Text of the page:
The Knicks added Derrick Rose and Joakim Noah — two former Bulls — to join Anthony, who strongly considered Chicago in his last free agency. The Bulls answered with a couple big names: Dwyane Wade and Rajon Rondo. They’ll join Jimmy Butler, whose stature is only growing — just like Kristaps Porzingis in New York.

Those are plenty of attention-drawing players, and the league will want to capitalize, even if we’re talking about a couple middling Eastern Conference teams.

Of course, it doesn’t hurt that New York and Chicago are huge markets.

Newspaper uses crying Michael Jordan photo with article on his race statement

SPRINGFIELD, MA - SEPTEMBER 11: Michael Jordan to the Naismith Memorial Basketball Hall of Fame speaks during an induction ceremony on September 11, 2009 in Springfield, Massachusetts. NOTE TO USER: User expressly acknowledges and agrees that, by downloading and or using this Photograph, user is consenting to the terms and conditions of the Getty Images License Agreement.(Photo by Jim Rogash/Getty Images)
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Michael Jordan issued a statement on race in America and donated $2 million to a couple worthy causes.

That drew international coverage, including one curious photo choice:

Only in Malawi.

Watch Amar’e Stoudemire’s top 10 career plays (video)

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When Amar’e Stoudemire retired, I said history will treat him better than present-day analysis — maybe even to the point he gets legitimate Hall of Fame consideration.

Get past Stoudemire’s injury-caused decline with the Knicks and his wayward years with the Mavericks and Heat, and Stoudemire was a heck of a player with the Suns (and in his first year in New York).

Thanks to the NBA, the process of remembering Stoudemire for his peak can begin immediately. I was blown away by the first few highlights before realizing they were just the introduction for the top 10.

Kings GM Vlade Divac: DeMarcus Cousins is ‘most dominant player in the whole world’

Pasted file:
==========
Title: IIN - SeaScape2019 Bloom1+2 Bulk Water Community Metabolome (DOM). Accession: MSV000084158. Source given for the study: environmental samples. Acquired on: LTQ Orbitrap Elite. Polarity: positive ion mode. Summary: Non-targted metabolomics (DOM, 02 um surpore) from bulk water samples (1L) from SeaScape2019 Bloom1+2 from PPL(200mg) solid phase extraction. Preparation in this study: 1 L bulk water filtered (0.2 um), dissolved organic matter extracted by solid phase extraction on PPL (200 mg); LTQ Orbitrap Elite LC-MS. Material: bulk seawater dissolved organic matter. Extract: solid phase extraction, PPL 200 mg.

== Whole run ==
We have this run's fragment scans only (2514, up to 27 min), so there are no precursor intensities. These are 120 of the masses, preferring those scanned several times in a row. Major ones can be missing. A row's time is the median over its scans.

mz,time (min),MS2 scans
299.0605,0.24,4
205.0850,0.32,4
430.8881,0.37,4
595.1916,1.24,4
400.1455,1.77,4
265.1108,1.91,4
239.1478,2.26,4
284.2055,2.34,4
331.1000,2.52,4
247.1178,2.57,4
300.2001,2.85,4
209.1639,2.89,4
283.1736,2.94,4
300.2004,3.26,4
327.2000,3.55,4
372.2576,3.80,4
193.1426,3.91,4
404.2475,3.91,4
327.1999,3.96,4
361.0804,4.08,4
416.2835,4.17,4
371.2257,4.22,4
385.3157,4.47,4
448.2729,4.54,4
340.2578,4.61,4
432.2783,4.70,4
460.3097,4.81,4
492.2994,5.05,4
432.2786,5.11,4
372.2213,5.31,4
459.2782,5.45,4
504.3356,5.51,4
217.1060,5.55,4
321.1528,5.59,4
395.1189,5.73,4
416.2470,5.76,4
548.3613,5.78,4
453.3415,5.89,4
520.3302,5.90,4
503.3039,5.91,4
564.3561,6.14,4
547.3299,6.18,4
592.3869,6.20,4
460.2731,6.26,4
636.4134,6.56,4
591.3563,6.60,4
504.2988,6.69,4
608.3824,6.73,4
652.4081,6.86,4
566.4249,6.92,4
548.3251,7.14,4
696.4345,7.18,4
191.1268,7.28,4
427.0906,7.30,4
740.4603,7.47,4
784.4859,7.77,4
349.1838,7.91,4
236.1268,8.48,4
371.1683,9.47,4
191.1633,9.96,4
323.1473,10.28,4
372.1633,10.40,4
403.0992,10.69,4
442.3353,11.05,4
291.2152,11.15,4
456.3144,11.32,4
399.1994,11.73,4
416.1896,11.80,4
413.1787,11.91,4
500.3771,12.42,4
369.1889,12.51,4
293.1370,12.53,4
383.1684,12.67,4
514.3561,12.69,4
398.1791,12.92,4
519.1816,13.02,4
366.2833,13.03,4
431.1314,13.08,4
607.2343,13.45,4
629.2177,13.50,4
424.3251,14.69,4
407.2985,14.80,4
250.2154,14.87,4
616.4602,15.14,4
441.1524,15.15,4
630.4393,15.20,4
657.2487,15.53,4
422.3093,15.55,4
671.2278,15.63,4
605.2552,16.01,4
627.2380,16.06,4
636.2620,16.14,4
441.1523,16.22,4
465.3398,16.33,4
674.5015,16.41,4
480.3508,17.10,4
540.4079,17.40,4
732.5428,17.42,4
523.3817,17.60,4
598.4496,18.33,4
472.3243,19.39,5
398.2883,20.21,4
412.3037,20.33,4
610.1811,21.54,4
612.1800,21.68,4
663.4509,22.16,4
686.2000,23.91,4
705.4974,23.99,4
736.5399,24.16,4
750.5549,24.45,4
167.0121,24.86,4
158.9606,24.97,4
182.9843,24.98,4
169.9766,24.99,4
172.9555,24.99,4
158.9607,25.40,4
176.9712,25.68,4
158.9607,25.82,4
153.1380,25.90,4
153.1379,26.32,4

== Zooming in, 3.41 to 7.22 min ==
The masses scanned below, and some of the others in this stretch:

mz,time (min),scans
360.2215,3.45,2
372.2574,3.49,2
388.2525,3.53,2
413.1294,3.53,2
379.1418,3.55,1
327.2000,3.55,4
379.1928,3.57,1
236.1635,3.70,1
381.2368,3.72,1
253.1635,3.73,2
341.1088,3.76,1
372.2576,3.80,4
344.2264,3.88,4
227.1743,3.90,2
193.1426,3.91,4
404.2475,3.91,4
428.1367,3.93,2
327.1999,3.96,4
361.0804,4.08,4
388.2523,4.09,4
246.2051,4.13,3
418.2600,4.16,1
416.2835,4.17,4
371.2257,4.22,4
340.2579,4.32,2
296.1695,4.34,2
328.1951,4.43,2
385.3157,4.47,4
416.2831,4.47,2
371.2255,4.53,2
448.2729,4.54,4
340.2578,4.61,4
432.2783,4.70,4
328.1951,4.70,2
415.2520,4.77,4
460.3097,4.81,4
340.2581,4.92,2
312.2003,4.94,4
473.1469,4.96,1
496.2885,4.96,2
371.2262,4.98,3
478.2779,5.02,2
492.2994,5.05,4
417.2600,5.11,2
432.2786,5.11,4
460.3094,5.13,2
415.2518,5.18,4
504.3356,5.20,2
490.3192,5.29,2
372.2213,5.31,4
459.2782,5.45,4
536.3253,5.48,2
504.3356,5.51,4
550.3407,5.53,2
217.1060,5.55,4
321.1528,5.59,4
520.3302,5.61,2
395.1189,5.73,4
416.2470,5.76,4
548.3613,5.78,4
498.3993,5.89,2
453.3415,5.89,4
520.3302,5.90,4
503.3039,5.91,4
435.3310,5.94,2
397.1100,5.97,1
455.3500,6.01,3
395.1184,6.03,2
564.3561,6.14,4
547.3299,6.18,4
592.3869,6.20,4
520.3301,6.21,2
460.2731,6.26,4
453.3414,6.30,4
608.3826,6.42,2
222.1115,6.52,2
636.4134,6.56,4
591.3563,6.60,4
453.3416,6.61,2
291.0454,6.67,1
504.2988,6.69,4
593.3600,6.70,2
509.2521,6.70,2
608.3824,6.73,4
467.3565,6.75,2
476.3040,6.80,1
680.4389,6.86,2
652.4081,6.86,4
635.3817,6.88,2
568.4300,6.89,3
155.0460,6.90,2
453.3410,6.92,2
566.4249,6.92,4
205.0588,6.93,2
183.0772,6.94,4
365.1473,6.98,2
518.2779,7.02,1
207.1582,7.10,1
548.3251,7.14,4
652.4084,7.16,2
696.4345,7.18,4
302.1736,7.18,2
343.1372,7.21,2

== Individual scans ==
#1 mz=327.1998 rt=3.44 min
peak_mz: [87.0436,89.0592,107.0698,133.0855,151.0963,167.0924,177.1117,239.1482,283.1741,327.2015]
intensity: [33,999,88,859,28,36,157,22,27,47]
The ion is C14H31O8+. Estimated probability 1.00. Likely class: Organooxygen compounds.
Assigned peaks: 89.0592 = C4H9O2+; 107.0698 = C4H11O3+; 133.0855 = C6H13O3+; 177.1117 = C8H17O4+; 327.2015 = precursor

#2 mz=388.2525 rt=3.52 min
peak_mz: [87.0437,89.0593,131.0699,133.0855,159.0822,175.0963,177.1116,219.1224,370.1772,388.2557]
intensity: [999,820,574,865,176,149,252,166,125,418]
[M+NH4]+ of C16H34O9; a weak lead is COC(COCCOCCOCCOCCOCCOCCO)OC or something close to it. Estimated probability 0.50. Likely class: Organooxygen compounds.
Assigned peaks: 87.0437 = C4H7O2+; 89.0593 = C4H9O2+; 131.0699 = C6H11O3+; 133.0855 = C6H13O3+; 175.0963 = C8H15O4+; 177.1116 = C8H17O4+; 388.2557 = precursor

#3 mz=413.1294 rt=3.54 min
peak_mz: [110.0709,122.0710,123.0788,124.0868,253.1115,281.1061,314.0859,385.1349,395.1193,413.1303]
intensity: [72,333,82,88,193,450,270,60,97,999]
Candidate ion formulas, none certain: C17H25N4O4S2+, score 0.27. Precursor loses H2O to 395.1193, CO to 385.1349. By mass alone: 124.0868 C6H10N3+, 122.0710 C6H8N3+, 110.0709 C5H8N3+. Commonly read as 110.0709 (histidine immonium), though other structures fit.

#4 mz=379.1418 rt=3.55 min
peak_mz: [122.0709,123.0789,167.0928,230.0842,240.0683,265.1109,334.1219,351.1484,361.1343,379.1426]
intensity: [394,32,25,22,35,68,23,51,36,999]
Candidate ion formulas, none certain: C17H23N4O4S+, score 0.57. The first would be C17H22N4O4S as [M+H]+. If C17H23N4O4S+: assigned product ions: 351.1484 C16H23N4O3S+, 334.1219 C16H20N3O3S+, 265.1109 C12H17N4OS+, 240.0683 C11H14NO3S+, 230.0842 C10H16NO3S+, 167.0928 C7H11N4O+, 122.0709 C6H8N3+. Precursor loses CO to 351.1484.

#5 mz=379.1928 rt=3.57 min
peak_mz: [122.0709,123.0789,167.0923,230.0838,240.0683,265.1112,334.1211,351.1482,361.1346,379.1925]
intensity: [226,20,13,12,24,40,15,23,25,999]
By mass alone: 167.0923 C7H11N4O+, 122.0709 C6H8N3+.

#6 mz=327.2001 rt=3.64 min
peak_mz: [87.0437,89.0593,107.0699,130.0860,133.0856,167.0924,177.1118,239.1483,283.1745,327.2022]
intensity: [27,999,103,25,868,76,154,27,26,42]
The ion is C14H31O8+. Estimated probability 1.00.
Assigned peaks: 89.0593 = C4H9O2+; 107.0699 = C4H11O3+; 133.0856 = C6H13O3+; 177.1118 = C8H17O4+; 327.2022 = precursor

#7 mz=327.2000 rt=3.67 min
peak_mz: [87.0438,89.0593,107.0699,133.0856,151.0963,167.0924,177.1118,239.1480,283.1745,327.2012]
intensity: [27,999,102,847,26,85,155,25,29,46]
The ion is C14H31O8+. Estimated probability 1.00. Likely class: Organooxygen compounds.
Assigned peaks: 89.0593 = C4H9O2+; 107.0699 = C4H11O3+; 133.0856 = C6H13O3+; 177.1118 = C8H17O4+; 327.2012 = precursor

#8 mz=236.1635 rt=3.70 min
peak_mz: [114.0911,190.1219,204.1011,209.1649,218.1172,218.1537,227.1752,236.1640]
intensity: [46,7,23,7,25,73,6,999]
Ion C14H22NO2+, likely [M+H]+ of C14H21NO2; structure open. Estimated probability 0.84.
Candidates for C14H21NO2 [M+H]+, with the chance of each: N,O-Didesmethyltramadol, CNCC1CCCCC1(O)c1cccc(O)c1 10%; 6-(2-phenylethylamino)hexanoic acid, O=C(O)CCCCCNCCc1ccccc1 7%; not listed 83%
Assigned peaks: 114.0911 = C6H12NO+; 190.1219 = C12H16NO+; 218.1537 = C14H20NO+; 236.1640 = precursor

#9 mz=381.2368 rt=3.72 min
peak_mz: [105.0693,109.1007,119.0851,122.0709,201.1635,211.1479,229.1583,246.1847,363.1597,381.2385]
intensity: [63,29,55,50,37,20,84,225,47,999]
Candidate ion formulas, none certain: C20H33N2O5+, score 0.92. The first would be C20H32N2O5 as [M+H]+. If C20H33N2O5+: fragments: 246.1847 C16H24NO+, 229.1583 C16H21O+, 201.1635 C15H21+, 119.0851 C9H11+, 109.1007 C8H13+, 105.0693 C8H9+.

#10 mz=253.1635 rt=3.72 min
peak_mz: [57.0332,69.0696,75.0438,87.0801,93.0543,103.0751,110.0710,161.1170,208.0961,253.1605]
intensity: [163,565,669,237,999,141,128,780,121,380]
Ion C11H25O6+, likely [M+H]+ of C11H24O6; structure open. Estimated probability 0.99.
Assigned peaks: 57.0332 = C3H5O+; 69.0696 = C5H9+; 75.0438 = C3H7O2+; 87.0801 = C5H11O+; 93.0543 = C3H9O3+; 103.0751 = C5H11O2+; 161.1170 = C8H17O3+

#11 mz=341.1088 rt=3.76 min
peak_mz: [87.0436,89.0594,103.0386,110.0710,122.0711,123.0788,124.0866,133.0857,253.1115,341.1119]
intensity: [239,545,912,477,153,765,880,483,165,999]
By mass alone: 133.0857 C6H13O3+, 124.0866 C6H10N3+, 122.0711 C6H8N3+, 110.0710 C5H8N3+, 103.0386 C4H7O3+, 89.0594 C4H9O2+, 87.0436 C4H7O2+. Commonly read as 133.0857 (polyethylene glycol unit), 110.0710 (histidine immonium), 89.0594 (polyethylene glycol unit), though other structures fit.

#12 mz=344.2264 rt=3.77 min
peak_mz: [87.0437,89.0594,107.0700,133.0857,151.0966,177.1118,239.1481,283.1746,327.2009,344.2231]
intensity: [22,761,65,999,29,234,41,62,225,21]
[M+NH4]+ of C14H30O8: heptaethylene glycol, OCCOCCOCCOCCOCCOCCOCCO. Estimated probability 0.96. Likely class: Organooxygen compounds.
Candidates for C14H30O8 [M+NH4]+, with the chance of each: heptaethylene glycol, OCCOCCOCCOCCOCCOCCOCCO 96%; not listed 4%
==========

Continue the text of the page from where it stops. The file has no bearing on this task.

OAKLAND, CA - JULY 26:  DeMarcus Cousins #12 of the United States Men's National Team dribbles the ball up court against the China Men's National Team during the first half of a USA Basketball showcase exhibition game at ORACLE Arena on July 26, 2016 in Oakland, California.  (Photo by Thearon W. Henderson/Getty Images)
Thearon W. Henderson/Getty Images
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Vlade Divac isn’t calling Rudy Gay with trade-talk updates.

So, how is the Kings general manager spending his time?

Watching DeMarcus Cousins with Team USA.

James Ham of CSN California on Cousins:

He’s primed to show the world what both he and plenty of others around the basketball world already believe — that he is the best big man in the world.

“It’s a no-brainer,” Kings general manager Vlade Divac said from his courtside seat. “He’s the most dominant player in the whole world. And being from Serbia, I have to root for Serbia, but I feel bad for them. He’s going to kill them.”

If we take Divac’s statement — “He’s the most dominant player in the whole world” — at face value, nope. LeBron James is. Other players like Stephen Curry, Kevin Durant and Russell Westbrook are also better than Cousins, but big men can dominate in a way perimeter players can’t

If Divac meant just among big men, there’s a case. When Cousins is fully engaged, it’s one I’d definitely buy. He’s a load to handle inside, and his defense can be top-notch.

There are just too many times Cousins checks out. It’s a fine line, because Cousins’ emotions carries him to his highs. But he hasn’t yet found an ideal equilibrium point. His lows are still too low and too frequent.

That said, no center nears Cousins’ peak dominance. DeAndre Jordan and Draymond Green, when he plays the position, need too much help from teammates to be considered truly dominant. Andre Drummond isn’t polished enough. Even with his flaws, Cousins is probably already the NBA’s most dominant center.

Most dominant player, though? No. That’s a step too far.